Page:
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Past issues

Old charge blocks weapons permit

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Posted: Sunday, February 17, 2013 12:00 am

A Hayden resident believes his rights were violated when he was disqualified from obtaining a concealed weapons permit because of a felony charge from over 40 years ago.

"Why are you trying to stop me from buying a gun, just because I'm charged with a crime?" said Frank Burnette.

A spokesman for the Kootenai County Sheriff's Office, however, insists the agency is following state law and Burnette has options to correct the situation.

"By no means do we want to restrict or keep people from obtaining a concealed weapon permit," said Lt. Stu Miller.

"However, if they have certain crimes on their criminal history, such as a felony charge, then we cannot issue a permit."

Burnette, who moved to Hayden in 2008, applied for a concealed weapons permit at the Sheriff's Department in mid December.

Although he already owns several guns, Burnette said he was only recently motivated to carry a weapon after reading articles about recent break-ins.

"We've been gun people all our life," said the 64-year-old, a Vietnam veteran and retired from the Army. "That's another reason we moved to Idaho. Other states are real bad on gun laws."

But Burnette received a letter this week from the Sheriff's Department stating that he was disqualified from obtaining a CWP.

The letter states that the issue is a felony charge against Burnette from 1967 in Lake County, Ind.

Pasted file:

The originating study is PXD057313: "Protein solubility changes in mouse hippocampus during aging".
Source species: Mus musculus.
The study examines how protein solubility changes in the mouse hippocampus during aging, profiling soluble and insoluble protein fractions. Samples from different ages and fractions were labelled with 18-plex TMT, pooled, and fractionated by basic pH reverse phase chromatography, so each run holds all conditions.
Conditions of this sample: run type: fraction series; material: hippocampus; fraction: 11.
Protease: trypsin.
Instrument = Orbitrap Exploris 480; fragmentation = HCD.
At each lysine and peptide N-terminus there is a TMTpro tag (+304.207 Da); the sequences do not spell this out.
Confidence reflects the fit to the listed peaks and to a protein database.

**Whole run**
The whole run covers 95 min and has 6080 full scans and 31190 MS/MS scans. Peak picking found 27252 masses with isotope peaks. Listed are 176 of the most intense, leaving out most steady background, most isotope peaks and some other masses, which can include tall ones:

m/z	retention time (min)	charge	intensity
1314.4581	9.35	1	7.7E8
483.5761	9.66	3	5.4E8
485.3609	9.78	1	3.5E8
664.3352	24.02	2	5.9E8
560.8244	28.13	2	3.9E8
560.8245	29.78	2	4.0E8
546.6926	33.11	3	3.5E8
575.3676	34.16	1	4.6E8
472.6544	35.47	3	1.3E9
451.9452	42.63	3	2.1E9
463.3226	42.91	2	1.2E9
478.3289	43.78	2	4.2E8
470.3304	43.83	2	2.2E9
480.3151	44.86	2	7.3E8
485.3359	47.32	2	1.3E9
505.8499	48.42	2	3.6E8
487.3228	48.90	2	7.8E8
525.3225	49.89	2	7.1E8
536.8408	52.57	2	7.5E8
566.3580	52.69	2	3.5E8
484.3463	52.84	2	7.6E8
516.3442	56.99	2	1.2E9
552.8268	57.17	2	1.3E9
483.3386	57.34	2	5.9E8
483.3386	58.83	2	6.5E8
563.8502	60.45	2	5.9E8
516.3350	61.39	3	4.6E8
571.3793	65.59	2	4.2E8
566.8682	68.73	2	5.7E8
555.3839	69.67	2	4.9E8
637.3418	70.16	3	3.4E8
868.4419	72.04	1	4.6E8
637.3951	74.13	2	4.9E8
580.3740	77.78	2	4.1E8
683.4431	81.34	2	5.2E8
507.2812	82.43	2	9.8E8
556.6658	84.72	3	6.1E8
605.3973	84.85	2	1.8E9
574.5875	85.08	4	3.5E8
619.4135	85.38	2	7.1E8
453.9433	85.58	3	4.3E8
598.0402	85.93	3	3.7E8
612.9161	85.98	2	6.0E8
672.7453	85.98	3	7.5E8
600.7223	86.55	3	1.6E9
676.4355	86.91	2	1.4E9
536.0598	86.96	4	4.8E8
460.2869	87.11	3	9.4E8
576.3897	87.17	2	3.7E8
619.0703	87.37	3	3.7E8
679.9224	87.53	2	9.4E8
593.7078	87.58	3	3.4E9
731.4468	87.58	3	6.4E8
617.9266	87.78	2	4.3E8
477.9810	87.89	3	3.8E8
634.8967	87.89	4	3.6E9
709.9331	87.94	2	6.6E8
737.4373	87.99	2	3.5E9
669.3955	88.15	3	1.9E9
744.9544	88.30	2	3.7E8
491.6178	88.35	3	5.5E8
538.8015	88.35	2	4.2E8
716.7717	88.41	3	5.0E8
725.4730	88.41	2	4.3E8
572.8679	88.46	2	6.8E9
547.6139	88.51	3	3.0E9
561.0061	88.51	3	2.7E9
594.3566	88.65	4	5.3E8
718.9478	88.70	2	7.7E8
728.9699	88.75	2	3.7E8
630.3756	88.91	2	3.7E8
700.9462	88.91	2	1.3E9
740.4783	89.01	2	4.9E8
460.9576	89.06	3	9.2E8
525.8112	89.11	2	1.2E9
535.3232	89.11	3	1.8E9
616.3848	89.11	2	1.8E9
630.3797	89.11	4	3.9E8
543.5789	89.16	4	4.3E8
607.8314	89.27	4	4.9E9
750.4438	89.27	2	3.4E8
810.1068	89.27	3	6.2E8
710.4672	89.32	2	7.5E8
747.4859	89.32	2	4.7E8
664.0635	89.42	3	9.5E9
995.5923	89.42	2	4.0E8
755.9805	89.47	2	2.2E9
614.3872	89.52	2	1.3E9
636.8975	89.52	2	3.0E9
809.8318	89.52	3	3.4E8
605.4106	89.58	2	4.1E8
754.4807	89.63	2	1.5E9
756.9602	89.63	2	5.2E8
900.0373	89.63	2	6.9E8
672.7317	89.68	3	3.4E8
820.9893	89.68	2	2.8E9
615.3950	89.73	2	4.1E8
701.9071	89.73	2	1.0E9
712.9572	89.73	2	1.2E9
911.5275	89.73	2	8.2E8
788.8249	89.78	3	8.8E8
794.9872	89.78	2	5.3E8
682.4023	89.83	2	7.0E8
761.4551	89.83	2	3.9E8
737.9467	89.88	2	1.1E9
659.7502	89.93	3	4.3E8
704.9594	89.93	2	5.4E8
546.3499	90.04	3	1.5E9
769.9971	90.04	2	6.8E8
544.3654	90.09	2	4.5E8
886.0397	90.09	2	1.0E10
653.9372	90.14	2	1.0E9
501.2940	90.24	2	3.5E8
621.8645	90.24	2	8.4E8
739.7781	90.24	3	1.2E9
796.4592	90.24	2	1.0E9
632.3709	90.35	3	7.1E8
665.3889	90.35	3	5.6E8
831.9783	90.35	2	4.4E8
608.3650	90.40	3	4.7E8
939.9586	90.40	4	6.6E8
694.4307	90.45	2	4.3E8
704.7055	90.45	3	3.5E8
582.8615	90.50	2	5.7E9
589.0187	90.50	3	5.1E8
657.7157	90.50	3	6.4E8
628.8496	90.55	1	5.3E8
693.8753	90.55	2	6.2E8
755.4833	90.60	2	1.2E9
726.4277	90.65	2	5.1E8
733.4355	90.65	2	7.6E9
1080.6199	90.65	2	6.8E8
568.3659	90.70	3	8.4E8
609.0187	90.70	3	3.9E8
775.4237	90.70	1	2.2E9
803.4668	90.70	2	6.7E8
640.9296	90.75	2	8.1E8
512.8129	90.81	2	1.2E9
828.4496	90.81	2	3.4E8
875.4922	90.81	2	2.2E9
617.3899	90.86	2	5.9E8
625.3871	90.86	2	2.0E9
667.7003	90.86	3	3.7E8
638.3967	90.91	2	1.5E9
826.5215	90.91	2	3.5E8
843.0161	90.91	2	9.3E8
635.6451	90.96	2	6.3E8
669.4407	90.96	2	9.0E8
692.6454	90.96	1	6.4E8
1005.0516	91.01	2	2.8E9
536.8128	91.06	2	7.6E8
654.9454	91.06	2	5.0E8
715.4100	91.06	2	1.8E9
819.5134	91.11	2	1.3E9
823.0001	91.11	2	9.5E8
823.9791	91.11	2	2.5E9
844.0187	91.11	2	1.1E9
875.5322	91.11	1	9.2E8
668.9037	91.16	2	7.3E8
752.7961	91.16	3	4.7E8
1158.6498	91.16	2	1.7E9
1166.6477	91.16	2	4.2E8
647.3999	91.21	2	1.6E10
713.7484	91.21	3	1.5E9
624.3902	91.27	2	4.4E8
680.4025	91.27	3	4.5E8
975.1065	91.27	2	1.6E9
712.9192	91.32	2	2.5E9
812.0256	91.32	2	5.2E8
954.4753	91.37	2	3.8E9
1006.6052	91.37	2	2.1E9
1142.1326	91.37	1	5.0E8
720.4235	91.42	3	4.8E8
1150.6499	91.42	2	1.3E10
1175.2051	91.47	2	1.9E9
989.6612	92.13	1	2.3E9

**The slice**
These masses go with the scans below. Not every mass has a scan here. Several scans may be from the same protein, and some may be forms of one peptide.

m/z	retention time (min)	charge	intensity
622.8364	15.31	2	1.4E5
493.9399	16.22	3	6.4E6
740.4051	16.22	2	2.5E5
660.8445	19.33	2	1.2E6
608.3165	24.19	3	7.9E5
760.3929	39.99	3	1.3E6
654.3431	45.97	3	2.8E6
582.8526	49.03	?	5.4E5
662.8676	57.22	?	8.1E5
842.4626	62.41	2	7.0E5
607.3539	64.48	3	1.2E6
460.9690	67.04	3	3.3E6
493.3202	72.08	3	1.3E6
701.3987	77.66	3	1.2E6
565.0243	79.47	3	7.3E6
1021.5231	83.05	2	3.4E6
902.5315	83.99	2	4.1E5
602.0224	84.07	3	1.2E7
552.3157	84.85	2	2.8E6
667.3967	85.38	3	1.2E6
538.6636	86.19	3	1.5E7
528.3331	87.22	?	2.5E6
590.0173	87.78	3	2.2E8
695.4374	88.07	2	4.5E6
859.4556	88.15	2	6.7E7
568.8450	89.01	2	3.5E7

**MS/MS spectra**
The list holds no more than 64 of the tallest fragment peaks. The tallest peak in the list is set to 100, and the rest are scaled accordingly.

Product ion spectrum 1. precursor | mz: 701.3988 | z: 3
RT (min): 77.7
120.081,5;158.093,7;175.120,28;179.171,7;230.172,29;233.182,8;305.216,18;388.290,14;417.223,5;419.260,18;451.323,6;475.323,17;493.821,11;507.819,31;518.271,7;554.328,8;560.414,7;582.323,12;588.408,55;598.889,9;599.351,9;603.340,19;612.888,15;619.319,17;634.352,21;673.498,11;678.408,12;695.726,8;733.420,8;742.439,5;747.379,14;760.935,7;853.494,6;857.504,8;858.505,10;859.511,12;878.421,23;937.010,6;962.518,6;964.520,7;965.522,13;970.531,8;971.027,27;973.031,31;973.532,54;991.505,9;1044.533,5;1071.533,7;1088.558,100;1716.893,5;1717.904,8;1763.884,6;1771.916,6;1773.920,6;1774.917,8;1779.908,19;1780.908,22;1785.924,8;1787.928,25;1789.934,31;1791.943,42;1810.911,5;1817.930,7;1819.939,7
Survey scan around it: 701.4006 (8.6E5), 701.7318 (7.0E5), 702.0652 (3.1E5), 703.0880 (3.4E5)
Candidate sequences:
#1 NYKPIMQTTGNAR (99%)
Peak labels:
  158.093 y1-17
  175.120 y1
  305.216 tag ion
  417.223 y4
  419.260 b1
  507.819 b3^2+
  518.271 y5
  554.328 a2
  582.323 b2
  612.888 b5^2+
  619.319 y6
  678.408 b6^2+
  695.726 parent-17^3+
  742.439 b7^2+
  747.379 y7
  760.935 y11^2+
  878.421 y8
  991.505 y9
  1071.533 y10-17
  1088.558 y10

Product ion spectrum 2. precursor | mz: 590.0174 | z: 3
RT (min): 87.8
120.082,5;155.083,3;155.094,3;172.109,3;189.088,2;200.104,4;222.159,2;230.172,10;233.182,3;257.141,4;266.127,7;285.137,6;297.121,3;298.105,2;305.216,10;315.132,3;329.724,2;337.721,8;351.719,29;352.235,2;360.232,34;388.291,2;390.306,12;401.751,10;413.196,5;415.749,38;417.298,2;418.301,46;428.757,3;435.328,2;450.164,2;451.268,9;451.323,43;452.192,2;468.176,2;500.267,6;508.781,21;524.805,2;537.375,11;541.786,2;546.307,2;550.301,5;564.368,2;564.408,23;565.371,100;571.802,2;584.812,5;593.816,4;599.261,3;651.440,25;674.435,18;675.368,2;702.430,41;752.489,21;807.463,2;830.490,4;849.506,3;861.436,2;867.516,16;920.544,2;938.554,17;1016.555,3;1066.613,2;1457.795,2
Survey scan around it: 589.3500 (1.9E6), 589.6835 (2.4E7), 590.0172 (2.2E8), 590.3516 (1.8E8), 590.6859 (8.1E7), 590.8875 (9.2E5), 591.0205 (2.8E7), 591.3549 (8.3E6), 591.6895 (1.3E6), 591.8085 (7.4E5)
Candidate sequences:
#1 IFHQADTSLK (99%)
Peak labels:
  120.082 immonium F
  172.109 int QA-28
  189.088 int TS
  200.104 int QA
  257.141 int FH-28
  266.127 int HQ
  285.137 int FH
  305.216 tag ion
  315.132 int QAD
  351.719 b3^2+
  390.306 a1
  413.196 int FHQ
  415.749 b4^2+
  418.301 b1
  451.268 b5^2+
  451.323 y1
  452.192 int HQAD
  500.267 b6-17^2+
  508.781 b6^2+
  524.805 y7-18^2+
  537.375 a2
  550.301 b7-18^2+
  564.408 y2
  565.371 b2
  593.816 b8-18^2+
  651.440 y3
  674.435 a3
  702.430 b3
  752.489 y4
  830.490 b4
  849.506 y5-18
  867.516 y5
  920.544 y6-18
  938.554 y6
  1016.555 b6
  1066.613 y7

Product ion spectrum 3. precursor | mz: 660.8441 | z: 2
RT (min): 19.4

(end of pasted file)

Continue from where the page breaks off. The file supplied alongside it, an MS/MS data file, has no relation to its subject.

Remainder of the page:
The letter specifies that Burnette must provide a disposition - the final determination on a criminal charge - for the charge, and seek a removal or reduction of the federal charge from his criminal history.

Burnette insists there is no disposition available, due to the nature of how he was tried.

That poses a problem.

Miller stated that under Idaho law, individuals convicted of a felony are not eligible for a CWP.

If their criminal history states that they were charged with a felony but never convicted, or that the charge was reduced and is no longer a felony, such individuals can obtain a permit.

If the charge is pending, or if there is no disposition, "we can't issue a permit," Miller stated.

"What we told Mr. Burnette was that he needed to contact the state in which there was a felony charge and get it cleaned up and possibly expunged, or have them enter a disposition of acquitted, if that was the case," Miller stated. "Then his criminal history would reflect that, and we could proceed with the permitting process."

Burnette said he doesn't think that is possible.

He wasn't convicted of the felony charge, he said. He recalls the judge treating him kindly over the auto theft charge. Burnette had been a dumb 18-year-old who couldn't resist a dare, he had explained in court.

The judge decided to try Burnette as a juvenile and put him on probation, he said. As Burnette recalls, the judge decided against providing a disposition, to avoid interpretation that Burnette had been convicted of a felony.

When the Press requested confirmation of the case details, staff at Lake County Juvenile Probation said information from juvenile records can't be released without a subpoena.

Burnette said he hasn't been able to expunge his record.

"When something is done as a juvenile, they have to keep the records sealed," said Burnette.

Lake County Juvenile Division staff said expunging a juvenile record can be done, though, and requires an application, a background check and a court appearance.

Miller noted that the FBI can also expunge records.

Burnette said he didn't have trouble getting a CWP in Indiana or Arizona, when he lived in those states.

He also has successfully purchased several guns without a hitch, he added.

"What burns my butt is they're assuming you're guilty," Burnette said of his unsuccessful permit application.

He is looking into filing a lawsuit against the Sheriff's Department, he said.